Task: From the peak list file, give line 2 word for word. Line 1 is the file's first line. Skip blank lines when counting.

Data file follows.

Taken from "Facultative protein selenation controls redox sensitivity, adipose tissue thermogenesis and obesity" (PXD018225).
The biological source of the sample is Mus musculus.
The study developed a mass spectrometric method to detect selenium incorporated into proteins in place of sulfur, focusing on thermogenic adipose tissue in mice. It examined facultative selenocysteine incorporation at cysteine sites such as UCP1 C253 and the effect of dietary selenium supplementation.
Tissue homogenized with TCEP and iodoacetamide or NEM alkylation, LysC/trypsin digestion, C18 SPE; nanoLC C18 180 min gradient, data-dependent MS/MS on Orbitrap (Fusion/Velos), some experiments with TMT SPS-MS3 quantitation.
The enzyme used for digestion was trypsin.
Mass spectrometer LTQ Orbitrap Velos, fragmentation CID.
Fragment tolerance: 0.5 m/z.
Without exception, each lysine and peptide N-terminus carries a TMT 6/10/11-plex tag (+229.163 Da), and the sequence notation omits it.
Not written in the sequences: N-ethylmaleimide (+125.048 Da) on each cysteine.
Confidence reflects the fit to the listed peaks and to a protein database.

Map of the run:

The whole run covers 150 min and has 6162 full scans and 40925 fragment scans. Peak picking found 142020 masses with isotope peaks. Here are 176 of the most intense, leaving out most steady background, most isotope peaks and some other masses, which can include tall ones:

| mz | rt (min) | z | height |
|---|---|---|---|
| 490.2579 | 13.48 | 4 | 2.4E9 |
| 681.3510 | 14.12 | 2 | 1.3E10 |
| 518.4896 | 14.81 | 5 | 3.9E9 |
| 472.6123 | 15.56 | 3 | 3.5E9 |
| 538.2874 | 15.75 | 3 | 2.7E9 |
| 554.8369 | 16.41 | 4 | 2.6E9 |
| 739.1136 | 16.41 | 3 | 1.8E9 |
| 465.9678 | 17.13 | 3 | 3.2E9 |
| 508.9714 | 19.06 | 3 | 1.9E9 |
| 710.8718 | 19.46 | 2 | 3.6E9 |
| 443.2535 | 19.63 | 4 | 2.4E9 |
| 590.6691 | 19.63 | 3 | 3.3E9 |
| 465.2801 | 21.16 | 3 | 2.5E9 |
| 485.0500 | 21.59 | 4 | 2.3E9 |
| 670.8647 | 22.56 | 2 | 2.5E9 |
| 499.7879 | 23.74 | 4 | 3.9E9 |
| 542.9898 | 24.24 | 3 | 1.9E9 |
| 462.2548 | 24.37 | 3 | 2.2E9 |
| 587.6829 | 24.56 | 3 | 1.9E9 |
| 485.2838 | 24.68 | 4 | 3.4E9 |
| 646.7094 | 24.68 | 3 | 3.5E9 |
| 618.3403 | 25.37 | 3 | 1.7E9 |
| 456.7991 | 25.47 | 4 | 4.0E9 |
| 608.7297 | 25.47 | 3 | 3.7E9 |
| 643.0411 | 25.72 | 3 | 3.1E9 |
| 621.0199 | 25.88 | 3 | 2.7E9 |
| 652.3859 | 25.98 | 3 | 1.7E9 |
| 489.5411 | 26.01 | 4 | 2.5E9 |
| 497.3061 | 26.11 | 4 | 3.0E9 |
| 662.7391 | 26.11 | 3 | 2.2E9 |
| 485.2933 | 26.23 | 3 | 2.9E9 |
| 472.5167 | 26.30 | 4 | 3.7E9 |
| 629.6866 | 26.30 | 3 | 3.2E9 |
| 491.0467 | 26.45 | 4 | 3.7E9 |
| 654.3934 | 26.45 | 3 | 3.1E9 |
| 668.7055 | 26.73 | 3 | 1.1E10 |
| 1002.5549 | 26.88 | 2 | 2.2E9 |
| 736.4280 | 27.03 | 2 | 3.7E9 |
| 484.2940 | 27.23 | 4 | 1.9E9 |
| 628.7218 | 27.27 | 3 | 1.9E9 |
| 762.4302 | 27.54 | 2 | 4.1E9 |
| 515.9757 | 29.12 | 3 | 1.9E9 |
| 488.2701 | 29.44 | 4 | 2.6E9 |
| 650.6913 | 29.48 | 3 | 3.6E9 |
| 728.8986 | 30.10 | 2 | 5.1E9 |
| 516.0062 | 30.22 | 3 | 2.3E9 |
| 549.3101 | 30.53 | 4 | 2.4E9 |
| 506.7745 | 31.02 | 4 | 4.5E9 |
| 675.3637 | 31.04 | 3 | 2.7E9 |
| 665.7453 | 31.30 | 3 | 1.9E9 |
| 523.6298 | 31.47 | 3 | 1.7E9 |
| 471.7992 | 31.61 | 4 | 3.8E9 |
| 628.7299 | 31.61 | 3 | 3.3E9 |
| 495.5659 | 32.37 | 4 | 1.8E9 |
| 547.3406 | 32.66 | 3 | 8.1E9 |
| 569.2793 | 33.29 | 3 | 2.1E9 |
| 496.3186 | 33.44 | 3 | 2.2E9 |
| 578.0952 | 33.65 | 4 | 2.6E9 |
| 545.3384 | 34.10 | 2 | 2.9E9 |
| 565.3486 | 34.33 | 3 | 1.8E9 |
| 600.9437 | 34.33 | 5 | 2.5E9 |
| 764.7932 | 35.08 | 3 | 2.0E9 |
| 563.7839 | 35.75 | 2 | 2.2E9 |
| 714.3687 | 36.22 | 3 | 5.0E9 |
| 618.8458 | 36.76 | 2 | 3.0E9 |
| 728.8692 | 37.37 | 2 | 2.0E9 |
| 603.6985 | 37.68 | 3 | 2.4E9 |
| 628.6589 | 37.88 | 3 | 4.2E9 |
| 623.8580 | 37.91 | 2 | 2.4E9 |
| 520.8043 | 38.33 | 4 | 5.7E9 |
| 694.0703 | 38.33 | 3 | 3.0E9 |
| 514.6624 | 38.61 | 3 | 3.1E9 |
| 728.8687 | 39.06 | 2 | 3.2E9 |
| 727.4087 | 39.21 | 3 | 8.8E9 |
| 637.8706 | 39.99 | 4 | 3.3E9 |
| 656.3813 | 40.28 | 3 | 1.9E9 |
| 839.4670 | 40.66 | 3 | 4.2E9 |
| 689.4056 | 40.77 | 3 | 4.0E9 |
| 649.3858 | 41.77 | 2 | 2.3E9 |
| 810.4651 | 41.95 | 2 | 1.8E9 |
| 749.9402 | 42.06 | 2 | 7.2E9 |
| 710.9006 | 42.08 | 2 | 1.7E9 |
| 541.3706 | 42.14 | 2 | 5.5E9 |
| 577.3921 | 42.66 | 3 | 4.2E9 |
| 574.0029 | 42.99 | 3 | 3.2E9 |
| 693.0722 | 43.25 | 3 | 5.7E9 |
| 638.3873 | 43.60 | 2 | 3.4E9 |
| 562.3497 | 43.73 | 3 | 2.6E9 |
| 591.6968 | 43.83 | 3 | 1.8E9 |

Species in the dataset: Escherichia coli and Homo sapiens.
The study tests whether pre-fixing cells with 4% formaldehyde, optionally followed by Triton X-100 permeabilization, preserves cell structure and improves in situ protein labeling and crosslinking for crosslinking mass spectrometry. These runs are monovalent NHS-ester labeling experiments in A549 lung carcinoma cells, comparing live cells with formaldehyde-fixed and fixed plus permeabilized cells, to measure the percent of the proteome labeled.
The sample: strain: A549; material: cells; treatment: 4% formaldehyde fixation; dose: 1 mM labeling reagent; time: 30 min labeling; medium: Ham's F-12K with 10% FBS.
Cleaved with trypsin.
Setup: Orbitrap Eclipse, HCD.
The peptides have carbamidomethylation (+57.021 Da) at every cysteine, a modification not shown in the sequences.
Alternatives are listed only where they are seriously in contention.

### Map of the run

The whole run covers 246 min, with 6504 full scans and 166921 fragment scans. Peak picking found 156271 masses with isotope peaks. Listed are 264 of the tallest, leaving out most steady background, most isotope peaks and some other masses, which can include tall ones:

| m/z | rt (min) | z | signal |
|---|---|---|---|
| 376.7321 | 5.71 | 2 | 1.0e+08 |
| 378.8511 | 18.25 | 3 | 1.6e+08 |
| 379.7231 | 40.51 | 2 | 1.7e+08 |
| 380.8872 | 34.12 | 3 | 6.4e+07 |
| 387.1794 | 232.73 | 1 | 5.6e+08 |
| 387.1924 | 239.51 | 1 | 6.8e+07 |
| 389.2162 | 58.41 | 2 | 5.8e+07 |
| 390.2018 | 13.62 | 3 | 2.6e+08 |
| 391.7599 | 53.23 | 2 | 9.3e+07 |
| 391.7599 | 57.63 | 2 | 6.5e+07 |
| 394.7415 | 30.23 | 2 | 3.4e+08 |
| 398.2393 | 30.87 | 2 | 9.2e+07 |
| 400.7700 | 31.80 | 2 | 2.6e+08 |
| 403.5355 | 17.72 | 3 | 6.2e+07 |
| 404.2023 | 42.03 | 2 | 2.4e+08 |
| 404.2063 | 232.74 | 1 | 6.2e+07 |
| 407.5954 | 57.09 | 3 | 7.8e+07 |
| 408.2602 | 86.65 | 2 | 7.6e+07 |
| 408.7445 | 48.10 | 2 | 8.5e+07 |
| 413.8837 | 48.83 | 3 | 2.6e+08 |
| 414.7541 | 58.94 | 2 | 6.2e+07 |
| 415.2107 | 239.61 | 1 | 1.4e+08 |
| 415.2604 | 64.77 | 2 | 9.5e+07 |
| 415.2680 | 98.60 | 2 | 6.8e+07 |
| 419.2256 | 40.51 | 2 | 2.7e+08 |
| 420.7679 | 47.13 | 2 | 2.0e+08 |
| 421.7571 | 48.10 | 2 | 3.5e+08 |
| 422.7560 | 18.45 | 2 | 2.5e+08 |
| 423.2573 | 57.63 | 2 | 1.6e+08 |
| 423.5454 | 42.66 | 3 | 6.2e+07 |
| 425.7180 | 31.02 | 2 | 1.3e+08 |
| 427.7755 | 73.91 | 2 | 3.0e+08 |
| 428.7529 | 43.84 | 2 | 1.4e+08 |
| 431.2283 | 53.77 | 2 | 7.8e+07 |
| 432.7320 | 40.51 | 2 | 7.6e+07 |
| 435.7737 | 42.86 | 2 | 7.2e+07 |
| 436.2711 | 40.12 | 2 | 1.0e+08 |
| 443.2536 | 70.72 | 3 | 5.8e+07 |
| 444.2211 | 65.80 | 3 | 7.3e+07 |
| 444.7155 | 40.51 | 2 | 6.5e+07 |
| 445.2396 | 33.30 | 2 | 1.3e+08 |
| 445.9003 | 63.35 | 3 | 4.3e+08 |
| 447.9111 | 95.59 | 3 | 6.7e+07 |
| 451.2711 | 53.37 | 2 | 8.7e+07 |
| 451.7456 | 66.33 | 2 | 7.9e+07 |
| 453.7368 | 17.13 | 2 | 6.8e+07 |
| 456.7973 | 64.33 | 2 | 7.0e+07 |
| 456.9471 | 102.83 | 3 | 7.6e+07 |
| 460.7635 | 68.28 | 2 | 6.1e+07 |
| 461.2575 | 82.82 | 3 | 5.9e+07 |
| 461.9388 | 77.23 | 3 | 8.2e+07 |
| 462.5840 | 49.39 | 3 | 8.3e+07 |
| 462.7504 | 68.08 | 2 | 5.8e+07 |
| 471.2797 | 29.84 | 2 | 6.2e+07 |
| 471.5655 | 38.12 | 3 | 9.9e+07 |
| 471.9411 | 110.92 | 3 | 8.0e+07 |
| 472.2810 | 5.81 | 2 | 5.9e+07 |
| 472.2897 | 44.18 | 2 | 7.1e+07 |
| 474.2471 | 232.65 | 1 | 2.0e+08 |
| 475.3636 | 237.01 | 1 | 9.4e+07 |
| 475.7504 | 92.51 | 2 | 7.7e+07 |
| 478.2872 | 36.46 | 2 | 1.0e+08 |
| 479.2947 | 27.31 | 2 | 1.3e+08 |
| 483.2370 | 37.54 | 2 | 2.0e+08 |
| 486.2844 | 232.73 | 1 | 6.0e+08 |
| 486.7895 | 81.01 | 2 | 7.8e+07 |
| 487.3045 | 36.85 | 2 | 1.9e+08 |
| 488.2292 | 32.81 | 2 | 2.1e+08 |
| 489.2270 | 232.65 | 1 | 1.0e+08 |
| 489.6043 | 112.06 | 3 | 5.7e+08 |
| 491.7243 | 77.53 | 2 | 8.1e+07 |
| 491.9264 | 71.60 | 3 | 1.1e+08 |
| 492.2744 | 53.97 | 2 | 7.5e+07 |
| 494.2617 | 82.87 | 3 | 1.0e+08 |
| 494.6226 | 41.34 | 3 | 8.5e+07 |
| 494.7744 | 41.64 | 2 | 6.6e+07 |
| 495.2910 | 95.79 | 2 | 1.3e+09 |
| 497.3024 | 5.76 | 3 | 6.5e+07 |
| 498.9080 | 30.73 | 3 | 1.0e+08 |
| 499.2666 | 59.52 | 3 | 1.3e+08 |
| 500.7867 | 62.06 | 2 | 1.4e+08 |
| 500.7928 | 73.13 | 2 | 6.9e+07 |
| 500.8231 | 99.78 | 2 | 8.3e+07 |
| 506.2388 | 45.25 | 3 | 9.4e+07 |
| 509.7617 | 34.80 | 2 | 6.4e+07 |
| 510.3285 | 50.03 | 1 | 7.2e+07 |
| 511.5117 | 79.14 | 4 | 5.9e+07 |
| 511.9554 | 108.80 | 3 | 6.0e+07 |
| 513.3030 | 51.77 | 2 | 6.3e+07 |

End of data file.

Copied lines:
The biological source of the sample is Mus musculus.